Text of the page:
Law Religion Culture Review

Exploring the intersections of law, religion and culture. Copyright by Richard J. Radcliffe. All rights reserved.

Monday, March 21, 2005

Movie Review: "Downfall".

I just saw "Downfall". It's not a documentary of the Lakers' season.

It's a movie that focuses on the Third Reich's collapse in the Spring of 1945. Most of the film is set in Hitler's bunker. Not surprisingly, the movie was based in part on a book entitled, Inside Hitler's Bunker: The Last Days of the Third Reich by Joachim Fest. "Inside Hitler's Bunker" could easily have served as the film's title. The film was also predicated on a book by Hitler's young secretary Traudl Junge, Until the Final Hour: Hitler's Last Secretary. Observing these events firsthand, Ms. Junge features prominently in the story, and the actual Ms. Junge appears at the end of the film. In addition, the movie follows a Nazi internist who futilely seeks to help injured Germans, including civilians who have not been evacuated while the Russians invaded Berlin.

The film has garnered numerous accolades including an Academy Award nomination for Best Foreign Language Film (it's in German). I have also seen some reviews that have called it one of the best "war movies" ever made. It's not a "war movie" in the traditional sense, with men charging up hills, or lots of battlefield action. It's more of a view behind the frontlines (an intriguing perspective highlighted to a lesser extent in an excellent film by Randall Wallace and Mel Gibson, "We Were Soldiers" (2002).) This interior perspective actually provides additional disturbing insights into Hitler and his military leaders. They expressed such chilling distain for their own people--civilians or otherwise--that I heard gasps from the audience in the theater. This abject betrayal of the German people was juxtaposed with Hitler's paranoic rants about his "betrayal" by his generals, other officials and the civilians themselves.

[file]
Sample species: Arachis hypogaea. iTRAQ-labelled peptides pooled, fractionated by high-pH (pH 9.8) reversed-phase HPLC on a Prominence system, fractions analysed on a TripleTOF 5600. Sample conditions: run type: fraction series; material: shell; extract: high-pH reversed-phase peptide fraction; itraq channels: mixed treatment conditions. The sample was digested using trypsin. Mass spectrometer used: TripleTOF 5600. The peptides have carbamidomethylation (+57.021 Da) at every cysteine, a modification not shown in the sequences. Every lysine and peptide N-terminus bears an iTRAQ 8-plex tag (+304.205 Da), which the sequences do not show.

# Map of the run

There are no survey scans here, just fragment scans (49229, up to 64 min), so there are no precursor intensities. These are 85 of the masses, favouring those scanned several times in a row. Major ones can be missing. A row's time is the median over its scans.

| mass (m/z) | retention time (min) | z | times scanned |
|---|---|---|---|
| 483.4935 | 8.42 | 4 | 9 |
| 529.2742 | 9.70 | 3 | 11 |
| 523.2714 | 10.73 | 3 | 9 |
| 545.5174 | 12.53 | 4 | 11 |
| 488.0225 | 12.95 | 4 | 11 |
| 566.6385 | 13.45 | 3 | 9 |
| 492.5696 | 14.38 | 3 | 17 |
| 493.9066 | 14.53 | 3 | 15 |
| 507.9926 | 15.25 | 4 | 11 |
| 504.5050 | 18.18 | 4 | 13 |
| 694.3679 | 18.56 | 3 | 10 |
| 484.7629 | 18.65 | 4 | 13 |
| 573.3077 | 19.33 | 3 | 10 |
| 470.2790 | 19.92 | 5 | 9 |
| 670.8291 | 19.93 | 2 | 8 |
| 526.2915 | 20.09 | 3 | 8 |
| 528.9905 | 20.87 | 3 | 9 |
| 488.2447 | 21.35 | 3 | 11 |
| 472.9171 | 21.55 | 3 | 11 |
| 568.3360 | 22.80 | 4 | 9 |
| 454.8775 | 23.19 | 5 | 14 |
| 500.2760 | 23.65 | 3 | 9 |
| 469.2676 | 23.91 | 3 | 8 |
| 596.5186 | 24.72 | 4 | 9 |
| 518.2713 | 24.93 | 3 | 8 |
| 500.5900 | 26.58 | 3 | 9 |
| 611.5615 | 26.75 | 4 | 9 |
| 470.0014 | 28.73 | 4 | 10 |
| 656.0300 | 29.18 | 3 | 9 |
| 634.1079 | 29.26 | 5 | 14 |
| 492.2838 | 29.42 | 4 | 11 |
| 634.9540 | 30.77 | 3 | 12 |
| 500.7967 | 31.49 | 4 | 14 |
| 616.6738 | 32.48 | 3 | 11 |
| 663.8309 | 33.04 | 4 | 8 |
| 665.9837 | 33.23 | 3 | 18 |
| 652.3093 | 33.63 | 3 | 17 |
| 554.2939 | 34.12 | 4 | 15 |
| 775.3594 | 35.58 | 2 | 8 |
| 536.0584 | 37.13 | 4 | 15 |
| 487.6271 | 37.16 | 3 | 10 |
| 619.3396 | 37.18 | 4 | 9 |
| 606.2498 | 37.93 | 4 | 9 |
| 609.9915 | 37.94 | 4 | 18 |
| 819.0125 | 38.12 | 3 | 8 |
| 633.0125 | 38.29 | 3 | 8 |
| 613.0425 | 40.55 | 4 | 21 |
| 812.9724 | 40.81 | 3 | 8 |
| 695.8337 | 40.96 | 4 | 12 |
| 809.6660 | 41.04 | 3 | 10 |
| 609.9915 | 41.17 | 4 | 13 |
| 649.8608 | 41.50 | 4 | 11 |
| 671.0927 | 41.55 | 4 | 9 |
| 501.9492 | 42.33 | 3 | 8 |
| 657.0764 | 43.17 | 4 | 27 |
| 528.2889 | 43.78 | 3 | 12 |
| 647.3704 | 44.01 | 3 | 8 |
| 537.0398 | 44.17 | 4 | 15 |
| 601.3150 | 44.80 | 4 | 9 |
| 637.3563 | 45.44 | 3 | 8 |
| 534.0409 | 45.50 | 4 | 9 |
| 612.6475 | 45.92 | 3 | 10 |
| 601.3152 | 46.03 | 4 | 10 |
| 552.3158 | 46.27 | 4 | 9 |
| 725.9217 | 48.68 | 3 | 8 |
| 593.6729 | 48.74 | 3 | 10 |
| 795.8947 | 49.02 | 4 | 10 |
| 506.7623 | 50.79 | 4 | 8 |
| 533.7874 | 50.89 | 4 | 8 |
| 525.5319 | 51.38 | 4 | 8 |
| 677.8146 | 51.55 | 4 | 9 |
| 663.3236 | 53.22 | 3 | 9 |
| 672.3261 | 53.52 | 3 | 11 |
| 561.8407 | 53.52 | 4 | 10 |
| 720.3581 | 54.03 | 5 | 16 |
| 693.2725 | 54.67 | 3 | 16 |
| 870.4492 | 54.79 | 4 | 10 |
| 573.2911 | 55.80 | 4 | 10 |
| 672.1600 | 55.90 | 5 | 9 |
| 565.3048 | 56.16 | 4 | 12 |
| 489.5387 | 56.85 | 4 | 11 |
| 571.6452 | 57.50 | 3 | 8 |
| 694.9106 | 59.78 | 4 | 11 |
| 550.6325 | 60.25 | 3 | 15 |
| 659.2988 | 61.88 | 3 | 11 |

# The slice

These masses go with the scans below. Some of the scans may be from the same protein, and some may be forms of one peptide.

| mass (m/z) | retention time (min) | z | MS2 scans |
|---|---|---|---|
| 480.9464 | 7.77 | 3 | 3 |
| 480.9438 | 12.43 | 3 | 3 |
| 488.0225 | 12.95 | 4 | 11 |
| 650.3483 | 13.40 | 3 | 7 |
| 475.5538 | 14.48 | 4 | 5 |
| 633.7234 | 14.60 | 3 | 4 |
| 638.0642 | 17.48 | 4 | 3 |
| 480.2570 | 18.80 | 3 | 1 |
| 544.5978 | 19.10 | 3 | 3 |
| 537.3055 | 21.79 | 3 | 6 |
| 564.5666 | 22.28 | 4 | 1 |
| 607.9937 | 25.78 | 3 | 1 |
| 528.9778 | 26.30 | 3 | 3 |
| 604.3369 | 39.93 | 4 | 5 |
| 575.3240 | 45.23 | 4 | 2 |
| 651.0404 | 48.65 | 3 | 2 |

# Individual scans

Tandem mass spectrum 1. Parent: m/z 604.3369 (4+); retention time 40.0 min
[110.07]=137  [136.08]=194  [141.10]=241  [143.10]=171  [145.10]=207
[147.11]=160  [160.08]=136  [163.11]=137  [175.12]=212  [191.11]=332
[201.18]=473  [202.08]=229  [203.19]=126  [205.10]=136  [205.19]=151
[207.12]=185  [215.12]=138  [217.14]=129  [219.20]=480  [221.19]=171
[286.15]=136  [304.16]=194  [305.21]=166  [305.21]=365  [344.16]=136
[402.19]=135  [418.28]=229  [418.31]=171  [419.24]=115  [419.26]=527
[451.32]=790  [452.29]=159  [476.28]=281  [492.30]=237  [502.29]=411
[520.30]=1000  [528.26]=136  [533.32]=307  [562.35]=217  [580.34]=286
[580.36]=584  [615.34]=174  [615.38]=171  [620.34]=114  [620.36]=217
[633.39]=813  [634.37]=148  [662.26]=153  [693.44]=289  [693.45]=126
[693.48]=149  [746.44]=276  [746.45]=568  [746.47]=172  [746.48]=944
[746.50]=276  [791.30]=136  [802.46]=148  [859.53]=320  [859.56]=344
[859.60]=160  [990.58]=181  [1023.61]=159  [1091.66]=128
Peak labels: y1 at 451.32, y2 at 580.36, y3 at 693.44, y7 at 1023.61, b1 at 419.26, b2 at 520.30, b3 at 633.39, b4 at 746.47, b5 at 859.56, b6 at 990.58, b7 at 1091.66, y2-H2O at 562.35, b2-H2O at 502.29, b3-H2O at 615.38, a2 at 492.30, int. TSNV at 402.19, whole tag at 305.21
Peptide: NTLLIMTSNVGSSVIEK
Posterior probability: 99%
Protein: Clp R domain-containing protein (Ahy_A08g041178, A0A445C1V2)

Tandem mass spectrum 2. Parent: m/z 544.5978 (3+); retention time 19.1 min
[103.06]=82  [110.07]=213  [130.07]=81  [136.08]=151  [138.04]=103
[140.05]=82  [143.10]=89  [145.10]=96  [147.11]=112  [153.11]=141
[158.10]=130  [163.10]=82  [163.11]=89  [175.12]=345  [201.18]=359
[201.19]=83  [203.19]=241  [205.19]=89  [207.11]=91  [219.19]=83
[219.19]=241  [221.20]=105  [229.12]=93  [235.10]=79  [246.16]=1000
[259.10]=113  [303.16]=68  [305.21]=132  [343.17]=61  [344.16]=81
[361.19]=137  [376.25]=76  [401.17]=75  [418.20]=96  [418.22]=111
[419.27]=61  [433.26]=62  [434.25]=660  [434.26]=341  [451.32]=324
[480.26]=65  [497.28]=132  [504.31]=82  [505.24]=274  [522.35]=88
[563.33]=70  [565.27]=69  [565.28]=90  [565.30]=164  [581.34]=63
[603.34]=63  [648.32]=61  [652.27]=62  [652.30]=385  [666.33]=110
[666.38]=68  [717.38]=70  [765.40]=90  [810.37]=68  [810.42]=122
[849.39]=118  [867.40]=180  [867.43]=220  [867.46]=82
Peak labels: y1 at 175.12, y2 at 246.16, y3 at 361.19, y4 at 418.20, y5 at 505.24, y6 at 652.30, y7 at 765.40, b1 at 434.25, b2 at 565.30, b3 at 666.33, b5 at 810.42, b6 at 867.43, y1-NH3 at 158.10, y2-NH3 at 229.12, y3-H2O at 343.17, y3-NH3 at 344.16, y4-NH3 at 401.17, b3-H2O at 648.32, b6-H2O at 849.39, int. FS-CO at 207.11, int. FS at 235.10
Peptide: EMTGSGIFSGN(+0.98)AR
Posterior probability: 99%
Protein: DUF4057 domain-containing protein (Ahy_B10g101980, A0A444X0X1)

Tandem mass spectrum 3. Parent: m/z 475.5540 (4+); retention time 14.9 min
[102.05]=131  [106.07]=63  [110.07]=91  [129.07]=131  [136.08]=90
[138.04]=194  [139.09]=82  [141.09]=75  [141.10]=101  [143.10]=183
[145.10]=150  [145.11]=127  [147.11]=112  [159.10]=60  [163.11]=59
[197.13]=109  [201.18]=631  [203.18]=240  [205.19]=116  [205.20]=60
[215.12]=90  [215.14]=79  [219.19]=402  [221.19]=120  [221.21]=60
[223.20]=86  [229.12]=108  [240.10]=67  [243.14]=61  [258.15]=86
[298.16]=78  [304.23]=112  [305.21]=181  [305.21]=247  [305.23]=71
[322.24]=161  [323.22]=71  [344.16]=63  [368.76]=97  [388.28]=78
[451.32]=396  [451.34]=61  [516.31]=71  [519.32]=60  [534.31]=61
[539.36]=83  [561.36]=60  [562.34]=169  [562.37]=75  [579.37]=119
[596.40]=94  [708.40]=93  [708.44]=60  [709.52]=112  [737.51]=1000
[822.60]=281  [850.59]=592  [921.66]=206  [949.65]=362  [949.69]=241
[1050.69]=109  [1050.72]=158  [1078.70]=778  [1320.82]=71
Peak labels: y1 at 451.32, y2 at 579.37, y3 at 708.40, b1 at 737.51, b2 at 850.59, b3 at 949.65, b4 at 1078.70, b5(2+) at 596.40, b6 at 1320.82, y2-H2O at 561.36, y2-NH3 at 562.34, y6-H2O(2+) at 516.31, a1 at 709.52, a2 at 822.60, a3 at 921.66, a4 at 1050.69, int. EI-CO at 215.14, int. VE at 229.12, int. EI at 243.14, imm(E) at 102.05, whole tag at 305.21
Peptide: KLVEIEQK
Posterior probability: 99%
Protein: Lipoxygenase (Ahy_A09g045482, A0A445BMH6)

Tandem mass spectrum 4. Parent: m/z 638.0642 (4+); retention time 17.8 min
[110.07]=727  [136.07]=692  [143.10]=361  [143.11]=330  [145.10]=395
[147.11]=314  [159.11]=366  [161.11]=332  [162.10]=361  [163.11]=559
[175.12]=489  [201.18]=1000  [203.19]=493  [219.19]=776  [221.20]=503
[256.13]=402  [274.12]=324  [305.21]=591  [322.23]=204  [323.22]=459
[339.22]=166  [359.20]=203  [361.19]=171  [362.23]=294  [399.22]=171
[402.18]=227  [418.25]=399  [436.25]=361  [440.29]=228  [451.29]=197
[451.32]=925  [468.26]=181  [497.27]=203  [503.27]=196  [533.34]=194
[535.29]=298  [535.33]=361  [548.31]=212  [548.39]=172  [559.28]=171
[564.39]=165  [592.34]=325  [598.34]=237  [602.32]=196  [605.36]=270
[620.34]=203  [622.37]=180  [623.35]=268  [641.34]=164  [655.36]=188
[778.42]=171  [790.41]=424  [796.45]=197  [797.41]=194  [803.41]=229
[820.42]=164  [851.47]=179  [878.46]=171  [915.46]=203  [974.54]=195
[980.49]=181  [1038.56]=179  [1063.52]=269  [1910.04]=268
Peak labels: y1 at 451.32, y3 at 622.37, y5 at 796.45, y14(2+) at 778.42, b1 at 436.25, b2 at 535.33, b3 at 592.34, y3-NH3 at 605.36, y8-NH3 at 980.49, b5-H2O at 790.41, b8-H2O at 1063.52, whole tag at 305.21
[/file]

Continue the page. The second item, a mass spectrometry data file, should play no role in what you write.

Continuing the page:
This leads me to Bruno Ganz' portrayal of Hilter: off-the-charts staggering. I have read that Mr. Ganz obtained one of the few recordings of Hitler's voice (other than in an oratory setting) and assiduously sought to bring it to the screen. It's hard to find any flaw in his acting performance.

This movie is the antithesis of the pathetic tv movie that disgraced CBS' airwaves a year or two ago, which erroneously made Hitler appear like a cartoon character. In fact, if Scott Peterson were sentenced to watch that CBS tv movie, any lucid appellate court in the land would have stricken down such a sentence as cruel and unusual punishment.

"Downfall" is punishing in another way; it's punishing because it makes the viewer see and feel the horrifying realities of this history.

"Downfall" receives an "A-".